Intel's 28-Core Xeon W-3175X Processor Listed on Newegg

Subject: Processors | February 1, 2019 - 04:37 PM |
Tagged: xeon, workstation, W-3175X, system integrator, SI, processor, parts, OEM, newegg, Intel, DIY, cpu

In a move that would seem to contradict what we have heard about Intel's new 28-core Xeon W-3175X processor, Newegg currently has it listed as a standalone CPU part for $2977.99.

The official announcement from Intel had only mentioned availability via pre-built workstations from system integrators:

"How You Get It: The Intel Xeon W-3175X processor is available from system integrators that develop purpose-built desktop workstations."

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Product page at

Though not available for purchase (yet?), the existence of this product entry in Newegg's system suggests that the DIY community will have access to Intel's most powerful workstation processor after all, and without a markup over the tray price.

Source: Newegg

February 2, 2019 | 04:22 PM - Posted by ExSan

Once again, please enlighten me
Core vs Xeon: Which Intel CPU should you choose?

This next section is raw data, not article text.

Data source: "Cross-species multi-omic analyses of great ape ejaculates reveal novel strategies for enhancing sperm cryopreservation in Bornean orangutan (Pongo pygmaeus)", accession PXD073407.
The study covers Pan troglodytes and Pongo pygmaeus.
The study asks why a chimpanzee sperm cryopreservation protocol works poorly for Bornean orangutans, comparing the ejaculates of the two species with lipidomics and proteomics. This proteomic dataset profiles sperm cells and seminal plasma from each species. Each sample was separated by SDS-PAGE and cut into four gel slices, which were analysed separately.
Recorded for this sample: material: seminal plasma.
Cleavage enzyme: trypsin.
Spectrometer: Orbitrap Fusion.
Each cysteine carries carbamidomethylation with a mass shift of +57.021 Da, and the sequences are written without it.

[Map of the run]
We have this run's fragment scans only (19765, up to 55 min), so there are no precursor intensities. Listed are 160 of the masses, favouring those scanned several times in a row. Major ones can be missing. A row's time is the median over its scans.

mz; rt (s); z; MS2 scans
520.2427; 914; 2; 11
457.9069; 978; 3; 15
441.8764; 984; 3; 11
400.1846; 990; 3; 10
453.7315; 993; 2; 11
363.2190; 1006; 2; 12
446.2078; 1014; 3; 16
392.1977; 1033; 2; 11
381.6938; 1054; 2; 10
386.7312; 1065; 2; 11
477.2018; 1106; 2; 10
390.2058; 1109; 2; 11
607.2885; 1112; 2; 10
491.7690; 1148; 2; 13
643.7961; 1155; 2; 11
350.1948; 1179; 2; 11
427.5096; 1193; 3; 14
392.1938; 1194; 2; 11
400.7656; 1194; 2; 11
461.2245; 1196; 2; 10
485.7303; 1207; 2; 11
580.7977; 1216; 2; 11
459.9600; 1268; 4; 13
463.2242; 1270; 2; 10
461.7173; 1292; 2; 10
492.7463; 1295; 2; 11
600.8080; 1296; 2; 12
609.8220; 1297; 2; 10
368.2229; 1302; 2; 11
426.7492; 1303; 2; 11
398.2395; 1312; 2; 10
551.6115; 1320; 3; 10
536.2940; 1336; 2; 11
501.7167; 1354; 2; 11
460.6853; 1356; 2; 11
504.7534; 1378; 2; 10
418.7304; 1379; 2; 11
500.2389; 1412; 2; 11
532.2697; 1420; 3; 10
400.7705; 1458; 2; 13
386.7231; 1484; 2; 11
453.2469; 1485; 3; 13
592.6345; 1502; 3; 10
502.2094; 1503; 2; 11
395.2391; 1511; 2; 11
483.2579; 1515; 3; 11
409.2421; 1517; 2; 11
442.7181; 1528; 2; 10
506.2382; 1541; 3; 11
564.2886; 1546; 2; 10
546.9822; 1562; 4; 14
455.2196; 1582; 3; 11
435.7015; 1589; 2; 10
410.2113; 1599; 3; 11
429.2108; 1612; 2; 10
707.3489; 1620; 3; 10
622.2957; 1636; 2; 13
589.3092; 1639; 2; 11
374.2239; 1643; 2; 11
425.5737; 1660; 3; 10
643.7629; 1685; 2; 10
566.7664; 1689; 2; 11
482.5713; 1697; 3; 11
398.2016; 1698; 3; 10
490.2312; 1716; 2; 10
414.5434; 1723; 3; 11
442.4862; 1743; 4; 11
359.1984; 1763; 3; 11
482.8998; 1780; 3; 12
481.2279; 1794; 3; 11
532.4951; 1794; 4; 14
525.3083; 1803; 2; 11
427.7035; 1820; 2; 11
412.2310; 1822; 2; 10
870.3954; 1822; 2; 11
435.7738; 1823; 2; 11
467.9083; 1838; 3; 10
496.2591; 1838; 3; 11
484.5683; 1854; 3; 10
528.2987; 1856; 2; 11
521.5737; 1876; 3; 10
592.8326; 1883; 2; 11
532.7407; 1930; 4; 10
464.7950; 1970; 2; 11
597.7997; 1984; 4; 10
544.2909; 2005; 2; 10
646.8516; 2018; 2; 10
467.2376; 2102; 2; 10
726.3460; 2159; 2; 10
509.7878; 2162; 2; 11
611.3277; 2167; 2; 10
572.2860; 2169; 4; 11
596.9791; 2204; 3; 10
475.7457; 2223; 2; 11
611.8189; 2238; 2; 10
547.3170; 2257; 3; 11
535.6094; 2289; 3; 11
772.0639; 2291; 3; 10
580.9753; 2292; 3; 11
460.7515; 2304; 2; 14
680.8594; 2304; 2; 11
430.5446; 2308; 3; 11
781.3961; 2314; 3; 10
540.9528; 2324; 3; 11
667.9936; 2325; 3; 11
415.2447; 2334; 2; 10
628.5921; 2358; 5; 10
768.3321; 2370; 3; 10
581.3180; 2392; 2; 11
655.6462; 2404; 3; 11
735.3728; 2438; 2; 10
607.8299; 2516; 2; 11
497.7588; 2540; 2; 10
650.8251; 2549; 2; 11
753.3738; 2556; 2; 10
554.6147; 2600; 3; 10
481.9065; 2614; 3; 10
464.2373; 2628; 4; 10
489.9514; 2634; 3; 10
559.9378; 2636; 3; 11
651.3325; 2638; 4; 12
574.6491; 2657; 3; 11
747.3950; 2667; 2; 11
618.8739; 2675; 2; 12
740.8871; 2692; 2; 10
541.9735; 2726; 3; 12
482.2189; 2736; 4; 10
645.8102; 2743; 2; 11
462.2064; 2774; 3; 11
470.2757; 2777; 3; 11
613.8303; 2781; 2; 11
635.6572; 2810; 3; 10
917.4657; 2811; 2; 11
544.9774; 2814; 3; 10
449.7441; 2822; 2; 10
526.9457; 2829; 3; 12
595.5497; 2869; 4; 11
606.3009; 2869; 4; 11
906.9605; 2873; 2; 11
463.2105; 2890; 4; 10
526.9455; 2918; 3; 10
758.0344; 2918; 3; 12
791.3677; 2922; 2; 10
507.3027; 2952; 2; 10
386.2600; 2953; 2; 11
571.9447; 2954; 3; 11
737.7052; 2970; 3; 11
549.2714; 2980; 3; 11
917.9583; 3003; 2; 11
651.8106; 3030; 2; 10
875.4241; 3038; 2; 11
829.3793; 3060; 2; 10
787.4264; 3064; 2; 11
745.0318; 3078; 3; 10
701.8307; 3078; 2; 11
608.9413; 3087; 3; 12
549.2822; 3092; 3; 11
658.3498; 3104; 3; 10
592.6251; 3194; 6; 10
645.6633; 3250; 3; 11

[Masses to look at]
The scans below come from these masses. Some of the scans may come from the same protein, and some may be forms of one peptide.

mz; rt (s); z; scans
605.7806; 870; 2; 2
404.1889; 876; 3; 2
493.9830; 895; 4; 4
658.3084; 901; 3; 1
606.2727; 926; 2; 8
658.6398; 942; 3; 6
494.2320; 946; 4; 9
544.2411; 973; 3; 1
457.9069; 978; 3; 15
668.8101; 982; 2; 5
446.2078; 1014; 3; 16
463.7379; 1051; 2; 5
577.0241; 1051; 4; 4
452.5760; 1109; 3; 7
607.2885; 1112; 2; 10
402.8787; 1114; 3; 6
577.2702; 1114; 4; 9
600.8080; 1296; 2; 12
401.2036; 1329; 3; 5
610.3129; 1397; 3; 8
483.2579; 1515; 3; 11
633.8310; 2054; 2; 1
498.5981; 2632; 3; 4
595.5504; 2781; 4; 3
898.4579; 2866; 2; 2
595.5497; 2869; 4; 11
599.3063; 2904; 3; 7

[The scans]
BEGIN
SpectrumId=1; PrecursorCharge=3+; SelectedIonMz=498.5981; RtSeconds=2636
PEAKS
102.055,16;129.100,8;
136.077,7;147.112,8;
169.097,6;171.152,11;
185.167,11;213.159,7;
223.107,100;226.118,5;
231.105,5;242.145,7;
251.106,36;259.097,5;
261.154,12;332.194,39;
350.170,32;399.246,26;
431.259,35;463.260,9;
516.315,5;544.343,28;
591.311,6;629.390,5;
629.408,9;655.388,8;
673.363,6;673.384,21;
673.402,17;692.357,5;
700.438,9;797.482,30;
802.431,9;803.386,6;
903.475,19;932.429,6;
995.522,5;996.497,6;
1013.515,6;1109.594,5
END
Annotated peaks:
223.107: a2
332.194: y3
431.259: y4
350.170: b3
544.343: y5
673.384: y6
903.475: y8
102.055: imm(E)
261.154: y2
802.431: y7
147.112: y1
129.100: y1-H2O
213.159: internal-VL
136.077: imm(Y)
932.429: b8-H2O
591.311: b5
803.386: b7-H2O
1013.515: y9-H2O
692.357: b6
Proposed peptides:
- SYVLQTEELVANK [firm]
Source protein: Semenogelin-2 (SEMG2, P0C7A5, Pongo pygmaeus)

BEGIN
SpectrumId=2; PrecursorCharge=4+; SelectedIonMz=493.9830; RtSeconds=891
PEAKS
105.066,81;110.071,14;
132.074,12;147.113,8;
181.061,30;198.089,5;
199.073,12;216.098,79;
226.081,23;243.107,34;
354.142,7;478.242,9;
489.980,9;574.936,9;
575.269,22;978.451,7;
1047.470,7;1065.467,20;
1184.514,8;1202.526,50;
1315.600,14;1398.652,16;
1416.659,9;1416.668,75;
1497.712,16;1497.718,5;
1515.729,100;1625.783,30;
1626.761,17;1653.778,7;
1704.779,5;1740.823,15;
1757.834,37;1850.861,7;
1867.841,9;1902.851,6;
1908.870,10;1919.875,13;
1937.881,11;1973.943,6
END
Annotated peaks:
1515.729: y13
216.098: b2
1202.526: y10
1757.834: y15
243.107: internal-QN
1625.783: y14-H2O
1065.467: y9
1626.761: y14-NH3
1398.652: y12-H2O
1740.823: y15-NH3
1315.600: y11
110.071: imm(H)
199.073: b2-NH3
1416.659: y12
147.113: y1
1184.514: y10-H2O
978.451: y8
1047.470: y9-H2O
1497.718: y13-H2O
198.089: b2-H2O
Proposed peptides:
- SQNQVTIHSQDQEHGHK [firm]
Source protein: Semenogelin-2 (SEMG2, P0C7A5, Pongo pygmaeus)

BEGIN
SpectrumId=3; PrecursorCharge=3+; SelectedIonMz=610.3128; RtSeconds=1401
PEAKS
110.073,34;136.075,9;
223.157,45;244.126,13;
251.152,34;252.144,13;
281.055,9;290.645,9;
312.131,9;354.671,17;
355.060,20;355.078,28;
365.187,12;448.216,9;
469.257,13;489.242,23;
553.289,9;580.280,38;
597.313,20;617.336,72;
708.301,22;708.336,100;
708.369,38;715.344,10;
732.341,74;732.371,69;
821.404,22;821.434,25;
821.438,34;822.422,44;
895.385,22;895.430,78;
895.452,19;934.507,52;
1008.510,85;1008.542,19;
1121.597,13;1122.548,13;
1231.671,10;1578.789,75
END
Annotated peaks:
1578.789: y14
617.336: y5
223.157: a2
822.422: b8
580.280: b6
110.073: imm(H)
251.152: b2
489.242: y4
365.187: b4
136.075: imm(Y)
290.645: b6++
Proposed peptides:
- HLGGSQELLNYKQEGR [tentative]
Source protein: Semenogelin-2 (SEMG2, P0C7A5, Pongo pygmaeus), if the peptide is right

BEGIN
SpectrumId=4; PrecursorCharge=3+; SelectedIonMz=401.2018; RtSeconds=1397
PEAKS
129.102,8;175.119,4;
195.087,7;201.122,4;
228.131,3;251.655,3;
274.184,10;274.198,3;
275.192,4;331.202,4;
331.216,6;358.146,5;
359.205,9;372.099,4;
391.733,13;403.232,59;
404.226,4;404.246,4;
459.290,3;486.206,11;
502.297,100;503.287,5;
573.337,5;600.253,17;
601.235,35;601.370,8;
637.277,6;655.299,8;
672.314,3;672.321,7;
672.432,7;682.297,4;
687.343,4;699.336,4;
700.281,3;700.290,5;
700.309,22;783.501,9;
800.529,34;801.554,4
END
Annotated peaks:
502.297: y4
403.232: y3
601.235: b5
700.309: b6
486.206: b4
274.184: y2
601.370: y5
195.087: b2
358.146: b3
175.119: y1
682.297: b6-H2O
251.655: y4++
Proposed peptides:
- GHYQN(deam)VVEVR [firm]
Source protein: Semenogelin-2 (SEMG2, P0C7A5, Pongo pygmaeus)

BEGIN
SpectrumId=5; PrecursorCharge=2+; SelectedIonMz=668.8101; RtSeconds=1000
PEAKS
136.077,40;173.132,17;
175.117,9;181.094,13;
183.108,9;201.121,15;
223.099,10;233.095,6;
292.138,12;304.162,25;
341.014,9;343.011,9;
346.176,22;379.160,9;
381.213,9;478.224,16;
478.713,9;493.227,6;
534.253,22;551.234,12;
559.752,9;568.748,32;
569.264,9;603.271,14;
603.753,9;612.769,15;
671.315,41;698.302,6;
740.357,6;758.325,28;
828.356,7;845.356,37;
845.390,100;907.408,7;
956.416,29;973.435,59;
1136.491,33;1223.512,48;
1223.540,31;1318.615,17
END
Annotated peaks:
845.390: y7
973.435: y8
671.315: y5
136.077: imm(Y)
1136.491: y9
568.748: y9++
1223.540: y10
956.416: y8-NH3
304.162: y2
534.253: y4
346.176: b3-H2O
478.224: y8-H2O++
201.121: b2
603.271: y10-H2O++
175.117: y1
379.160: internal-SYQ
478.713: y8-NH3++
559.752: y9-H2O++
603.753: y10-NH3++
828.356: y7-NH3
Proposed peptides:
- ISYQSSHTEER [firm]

February 4, 2019 | 03:56 PM - Posted by mabercr (not verified)

Think of Xeons as multiple processors in the same package. They are built for high end DC utilization. Things like VM system serving is one major use case where you break one system up with a high core/high memory utilization into many different VMs at once, so you can have the capacity and performance of 6-10 system in the footprint of one. The Core line would be the equivalent of one VMs capacity and performance in that same use case.

February 5, 2019 | 11:27 AM - Posted by OhReallyThatOneCellOfGreyIsTaxedBeyondItsLimits (not verified)

Never have I seen such a large amalgamation of utter gobbledygook with respect to explaining the differences between Intel's Xeon line of SKUs and it's core i series branded parts. And many of Intel's HEDT parts are just binned Xeon parts with some of their server/workstation feature sets disabled. Really even a single core desktop grade processor can host more than one OS via a VM hypervisor facility using that CPU's virtualization focused ISA extentions.

And there have been multiple CPU cores on a single monolithic die based microprocessors since around 2001-2004 from IBM, Intel and AMD. And IBM's Power-4 processor was the first multi-core microprocessor on a single die released in 2001. IBM also had 2 Power-4 DIEs on one MCM module based offerings for some quad core SKUs. And Hardware-assisted virtualization first appeared on the IBM System/370. Even the ARM ISA has had that virtualization suppot for some years also so phones can run Hypervisors that manage multiple OS instances.

Really you where not prevented from eating those peeling lead paint chips as a child or maybe there are gene pool issues involved!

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